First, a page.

Thursday, 29 March 2012

W&R 2012 - the final post.

After the ‘Last Real Book Readers' session, it seemed like a good idea to sign up to Twitter. Others in my class were following various book industry folk, and I felt left out. It seemed the most common factor in all of their followings was Helen Heath from VUP. The advantage of following her meant my budget of $40 for W&R sessions wasn’t stupid – she was at the majority of sessions and reading her tweets made me feel like I was in the audience. So for that, Helen, I thank you! And if you like Twitter, find me - @kimaya__m.

The next session I headed to was Germaine Greer on her 2007 novel, 'Shakespeare’s Wife'. It was a very last minute decision to attend this session, and we did have to wait in line for a while to get the tickets. Totally worth it. The Embassy was packed out for the session, and I found it nice that people wanted to hear about Germaine’s first love – English Literature. She did her PhD at Cambridge on Shakespeare’s early comedies, for those that didn’t know. Linda Hardy from Victoria University was in conversation with her, and they worked very well together I felt.

Stunning lady.
(c) Writers and Readers website. 
Being super excited about listening to Germaine, I didn’t take notes again. Sigh. The main quote I remember from here that really intrigued me was “his plays are enough, he doesn't have to be a good man too.” She talked a lot of her fellow Cambridge scholars, including Stephen Greenblatt). Her main reason behind talking about him was that he pushes for Shakespeare to be a great man in general, as well as the greatest playwright this world has seen. However, Germaine destroys all these boundaries by asking the questions no one ever thinks to ask – did he really just leave his family to find his wealth? How did Anne Hathaway survive with the children alone? She must have had help – where did it come from? Did she have her own fortune?
By asking the questions and pushing these barriers, Germaine shows she’s not only a hugely significant feminist voice of the 20th Century, but also an extremely intelligent woman (not that she isn't without Shakespeare) with an incredibly strong way of making history shiver in its boots – simply by questioning it.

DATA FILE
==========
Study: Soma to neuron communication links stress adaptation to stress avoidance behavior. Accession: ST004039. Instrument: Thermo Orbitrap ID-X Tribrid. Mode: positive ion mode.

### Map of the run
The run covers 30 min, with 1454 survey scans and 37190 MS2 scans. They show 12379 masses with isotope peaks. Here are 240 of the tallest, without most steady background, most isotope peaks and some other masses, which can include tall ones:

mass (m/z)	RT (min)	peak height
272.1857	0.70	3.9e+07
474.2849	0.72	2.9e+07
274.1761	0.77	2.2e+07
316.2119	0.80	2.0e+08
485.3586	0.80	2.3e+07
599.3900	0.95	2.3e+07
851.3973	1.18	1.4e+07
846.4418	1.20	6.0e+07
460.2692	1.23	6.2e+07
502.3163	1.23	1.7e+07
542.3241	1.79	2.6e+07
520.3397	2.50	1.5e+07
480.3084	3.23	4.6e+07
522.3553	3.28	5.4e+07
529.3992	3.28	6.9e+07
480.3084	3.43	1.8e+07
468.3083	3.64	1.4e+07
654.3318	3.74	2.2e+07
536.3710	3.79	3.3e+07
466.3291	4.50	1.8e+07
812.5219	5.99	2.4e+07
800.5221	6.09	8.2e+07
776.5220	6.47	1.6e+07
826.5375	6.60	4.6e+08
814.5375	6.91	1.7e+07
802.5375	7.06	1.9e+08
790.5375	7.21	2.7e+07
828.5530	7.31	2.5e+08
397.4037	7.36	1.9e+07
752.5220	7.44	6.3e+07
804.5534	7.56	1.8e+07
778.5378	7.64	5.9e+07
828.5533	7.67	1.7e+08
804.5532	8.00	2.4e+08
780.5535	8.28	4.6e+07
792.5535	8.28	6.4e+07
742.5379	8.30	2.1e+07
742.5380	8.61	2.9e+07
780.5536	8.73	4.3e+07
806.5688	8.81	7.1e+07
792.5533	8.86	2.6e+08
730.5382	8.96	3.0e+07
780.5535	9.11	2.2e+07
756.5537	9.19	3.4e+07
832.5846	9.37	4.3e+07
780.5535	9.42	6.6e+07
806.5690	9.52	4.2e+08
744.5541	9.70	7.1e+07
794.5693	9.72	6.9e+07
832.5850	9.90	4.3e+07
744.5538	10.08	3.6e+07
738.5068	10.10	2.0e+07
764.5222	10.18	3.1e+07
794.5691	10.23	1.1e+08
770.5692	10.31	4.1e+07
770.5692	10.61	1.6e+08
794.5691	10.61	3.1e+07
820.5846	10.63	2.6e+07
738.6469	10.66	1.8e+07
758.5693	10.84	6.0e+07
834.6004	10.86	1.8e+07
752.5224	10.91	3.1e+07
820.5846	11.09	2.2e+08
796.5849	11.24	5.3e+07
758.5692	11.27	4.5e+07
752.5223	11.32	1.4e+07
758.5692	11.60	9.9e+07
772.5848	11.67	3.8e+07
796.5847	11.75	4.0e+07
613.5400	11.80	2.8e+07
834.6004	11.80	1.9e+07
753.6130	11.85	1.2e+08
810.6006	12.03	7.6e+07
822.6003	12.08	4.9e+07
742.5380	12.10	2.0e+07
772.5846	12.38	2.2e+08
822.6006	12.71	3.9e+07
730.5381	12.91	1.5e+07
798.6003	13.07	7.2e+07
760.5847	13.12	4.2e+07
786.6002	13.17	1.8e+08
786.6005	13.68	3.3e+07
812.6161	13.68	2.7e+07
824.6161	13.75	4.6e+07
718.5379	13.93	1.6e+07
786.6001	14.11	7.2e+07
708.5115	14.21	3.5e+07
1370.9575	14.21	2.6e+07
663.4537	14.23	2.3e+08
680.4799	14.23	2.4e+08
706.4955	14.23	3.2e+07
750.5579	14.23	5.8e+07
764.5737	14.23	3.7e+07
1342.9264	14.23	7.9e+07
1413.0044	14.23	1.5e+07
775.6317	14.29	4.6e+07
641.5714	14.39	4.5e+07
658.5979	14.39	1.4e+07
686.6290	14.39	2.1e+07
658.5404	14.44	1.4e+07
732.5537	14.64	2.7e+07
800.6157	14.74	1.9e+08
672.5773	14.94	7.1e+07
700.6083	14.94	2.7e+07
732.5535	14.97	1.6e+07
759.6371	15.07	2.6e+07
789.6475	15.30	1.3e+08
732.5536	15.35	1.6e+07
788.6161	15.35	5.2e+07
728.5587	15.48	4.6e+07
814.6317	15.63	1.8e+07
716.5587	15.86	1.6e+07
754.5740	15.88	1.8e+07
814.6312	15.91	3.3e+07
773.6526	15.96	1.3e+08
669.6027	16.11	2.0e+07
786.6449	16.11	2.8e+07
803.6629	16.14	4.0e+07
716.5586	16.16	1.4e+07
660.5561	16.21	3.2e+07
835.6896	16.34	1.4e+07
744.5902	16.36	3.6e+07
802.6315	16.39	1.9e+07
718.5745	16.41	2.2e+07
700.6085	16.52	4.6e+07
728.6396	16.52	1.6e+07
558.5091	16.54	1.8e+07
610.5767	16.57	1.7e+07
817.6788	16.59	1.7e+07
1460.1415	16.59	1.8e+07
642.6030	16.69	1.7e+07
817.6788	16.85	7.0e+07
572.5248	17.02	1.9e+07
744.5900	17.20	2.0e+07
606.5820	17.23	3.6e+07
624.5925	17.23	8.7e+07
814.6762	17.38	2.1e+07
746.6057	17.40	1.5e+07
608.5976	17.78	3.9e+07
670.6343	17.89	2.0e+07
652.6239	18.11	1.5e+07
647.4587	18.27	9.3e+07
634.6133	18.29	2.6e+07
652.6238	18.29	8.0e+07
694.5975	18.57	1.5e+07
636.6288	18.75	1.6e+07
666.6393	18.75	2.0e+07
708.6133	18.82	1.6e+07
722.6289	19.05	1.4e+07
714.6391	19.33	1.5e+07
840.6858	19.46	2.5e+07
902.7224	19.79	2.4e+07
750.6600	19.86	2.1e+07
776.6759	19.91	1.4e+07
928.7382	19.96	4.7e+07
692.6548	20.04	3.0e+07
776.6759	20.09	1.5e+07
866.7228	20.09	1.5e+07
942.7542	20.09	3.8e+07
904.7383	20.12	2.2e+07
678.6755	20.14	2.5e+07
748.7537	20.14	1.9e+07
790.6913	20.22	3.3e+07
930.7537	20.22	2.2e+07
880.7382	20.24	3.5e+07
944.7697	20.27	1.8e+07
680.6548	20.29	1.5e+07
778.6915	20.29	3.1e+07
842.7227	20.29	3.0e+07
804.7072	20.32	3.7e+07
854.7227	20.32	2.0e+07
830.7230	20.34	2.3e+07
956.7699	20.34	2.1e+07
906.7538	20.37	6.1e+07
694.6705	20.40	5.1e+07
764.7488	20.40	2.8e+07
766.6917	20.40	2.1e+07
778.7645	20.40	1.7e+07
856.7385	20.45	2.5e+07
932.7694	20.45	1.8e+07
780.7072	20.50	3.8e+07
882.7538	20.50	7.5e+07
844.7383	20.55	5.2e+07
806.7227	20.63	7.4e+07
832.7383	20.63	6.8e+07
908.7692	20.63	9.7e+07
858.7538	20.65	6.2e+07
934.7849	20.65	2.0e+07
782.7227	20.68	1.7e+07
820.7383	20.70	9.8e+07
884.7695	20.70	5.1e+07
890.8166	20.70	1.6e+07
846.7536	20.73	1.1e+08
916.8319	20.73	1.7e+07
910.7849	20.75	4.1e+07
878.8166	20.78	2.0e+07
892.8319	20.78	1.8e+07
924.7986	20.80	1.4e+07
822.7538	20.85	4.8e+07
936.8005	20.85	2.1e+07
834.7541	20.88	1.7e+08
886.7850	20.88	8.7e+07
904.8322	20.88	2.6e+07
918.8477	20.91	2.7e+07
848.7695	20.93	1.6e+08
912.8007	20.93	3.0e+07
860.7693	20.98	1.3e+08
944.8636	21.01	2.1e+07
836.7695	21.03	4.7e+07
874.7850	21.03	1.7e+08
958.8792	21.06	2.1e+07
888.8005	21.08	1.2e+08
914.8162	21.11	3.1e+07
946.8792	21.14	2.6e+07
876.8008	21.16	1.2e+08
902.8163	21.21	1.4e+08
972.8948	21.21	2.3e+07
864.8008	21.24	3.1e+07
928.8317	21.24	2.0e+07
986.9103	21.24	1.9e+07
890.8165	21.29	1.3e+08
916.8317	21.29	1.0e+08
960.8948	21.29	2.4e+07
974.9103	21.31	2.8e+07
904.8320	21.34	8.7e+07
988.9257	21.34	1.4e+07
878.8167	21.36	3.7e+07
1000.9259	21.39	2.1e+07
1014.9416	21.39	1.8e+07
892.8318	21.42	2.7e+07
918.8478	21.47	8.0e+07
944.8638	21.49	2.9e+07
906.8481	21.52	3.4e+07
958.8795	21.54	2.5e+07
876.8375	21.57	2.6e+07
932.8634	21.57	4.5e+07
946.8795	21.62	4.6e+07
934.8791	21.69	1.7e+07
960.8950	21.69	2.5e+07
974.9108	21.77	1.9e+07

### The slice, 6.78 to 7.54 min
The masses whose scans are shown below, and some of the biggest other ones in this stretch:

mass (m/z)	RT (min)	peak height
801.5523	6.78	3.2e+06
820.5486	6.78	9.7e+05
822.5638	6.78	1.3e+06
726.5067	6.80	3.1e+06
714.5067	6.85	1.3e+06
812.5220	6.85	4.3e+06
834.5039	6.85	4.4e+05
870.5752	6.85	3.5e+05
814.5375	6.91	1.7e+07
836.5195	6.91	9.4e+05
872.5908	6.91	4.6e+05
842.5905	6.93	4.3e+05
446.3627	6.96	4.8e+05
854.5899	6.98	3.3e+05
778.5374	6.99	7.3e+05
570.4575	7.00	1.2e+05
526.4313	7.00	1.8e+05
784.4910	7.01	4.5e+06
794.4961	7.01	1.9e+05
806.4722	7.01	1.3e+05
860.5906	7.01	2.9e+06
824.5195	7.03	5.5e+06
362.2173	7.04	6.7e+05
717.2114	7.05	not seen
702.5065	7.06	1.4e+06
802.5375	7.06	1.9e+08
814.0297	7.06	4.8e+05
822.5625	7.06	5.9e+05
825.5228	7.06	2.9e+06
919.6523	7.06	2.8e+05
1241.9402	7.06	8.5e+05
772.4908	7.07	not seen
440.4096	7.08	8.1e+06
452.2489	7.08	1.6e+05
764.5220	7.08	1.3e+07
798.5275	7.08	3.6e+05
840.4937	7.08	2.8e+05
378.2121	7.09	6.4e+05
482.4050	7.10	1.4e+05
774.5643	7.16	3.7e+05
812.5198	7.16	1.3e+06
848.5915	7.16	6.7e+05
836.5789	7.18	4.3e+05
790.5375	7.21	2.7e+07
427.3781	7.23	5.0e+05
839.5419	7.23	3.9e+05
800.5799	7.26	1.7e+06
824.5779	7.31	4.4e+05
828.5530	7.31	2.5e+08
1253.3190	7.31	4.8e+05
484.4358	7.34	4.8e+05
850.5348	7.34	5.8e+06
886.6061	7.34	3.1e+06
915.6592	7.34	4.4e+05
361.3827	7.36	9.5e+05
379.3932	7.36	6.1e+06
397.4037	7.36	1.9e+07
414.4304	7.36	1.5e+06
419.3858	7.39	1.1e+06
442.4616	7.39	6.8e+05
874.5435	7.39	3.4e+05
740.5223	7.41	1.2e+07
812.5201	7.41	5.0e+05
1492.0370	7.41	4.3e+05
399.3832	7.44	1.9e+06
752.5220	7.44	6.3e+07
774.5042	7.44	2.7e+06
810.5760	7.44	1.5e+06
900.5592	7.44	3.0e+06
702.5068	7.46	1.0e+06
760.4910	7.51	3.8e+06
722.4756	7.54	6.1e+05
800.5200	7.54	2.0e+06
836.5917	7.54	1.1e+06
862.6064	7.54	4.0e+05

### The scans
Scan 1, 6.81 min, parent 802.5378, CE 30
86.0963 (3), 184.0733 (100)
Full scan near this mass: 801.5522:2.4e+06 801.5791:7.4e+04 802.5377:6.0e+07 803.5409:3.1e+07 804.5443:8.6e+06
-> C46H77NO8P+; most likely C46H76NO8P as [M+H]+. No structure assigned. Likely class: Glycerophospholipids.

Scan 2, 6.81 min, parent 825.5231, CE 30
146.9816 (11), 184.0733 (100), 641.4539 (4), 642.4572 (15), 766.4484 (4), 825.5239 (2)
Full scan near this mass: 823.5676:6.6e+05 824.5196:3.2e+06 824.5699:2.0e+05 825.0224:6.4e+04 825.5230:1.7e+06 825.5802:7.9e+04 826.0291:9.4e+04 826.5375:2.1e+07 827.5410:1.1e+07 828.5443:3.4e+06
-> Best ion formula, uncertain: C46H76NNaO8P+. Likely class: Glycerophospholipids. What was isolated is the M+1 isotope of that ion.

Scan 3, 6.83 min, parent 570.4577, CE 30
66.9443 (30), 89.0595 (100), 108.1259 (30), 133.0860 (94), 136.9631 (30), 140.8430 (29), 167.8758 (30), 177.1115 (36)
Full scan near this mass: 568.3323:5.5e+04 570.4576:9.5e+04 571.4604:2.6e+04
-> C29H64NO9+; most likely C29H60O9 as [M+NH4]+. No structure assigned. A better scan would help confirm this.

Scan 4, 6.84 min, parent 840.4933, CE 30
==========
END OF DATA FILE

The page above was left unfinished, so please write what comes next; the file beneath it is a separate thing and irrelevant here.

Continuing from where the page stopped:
The last session I made it to was Harry Ricketts in conversation with Ingrid Horrocks, who also launched ‘Just Then’ at the launch on the Saturday. Ingrid had definitely prepared and knew exactly how to make this session flow. The session was called ‘Strange Meetings’ – named for Harry’s 2010 biography of World War I poets. I picked up a copy of this the day it came into the store – having studied WWI poets in sixth form at school, I picked up a passion for the subject. The book includes real meetings that happened between poets, as well as imagined ones created by Harry to create a stunning cross between fiction and non-fiction. The research and imagination that Harry put in to writing this book is really amazing.

Harry and 'Strange Meetings'.
(c) Writers and Readers Website
Biographies and autobiographies are easily my favourite genre of writing, there’s just something about that person allowing you to share their life that I just love. Harry said of them “the best biographies are when it seems the biographer is being haunted by the subject.” He is well known for his biography of Kipling and said he did the book because he felt he was growing up at the end of the ‘Kipling World’, being the 1940-50’s period. There’s always got to be a love-hate relationship going on with your subject, otherwise you’ll, apparently, just grow to hate them. And there are definitely things to love and hate when it comes to Kipling.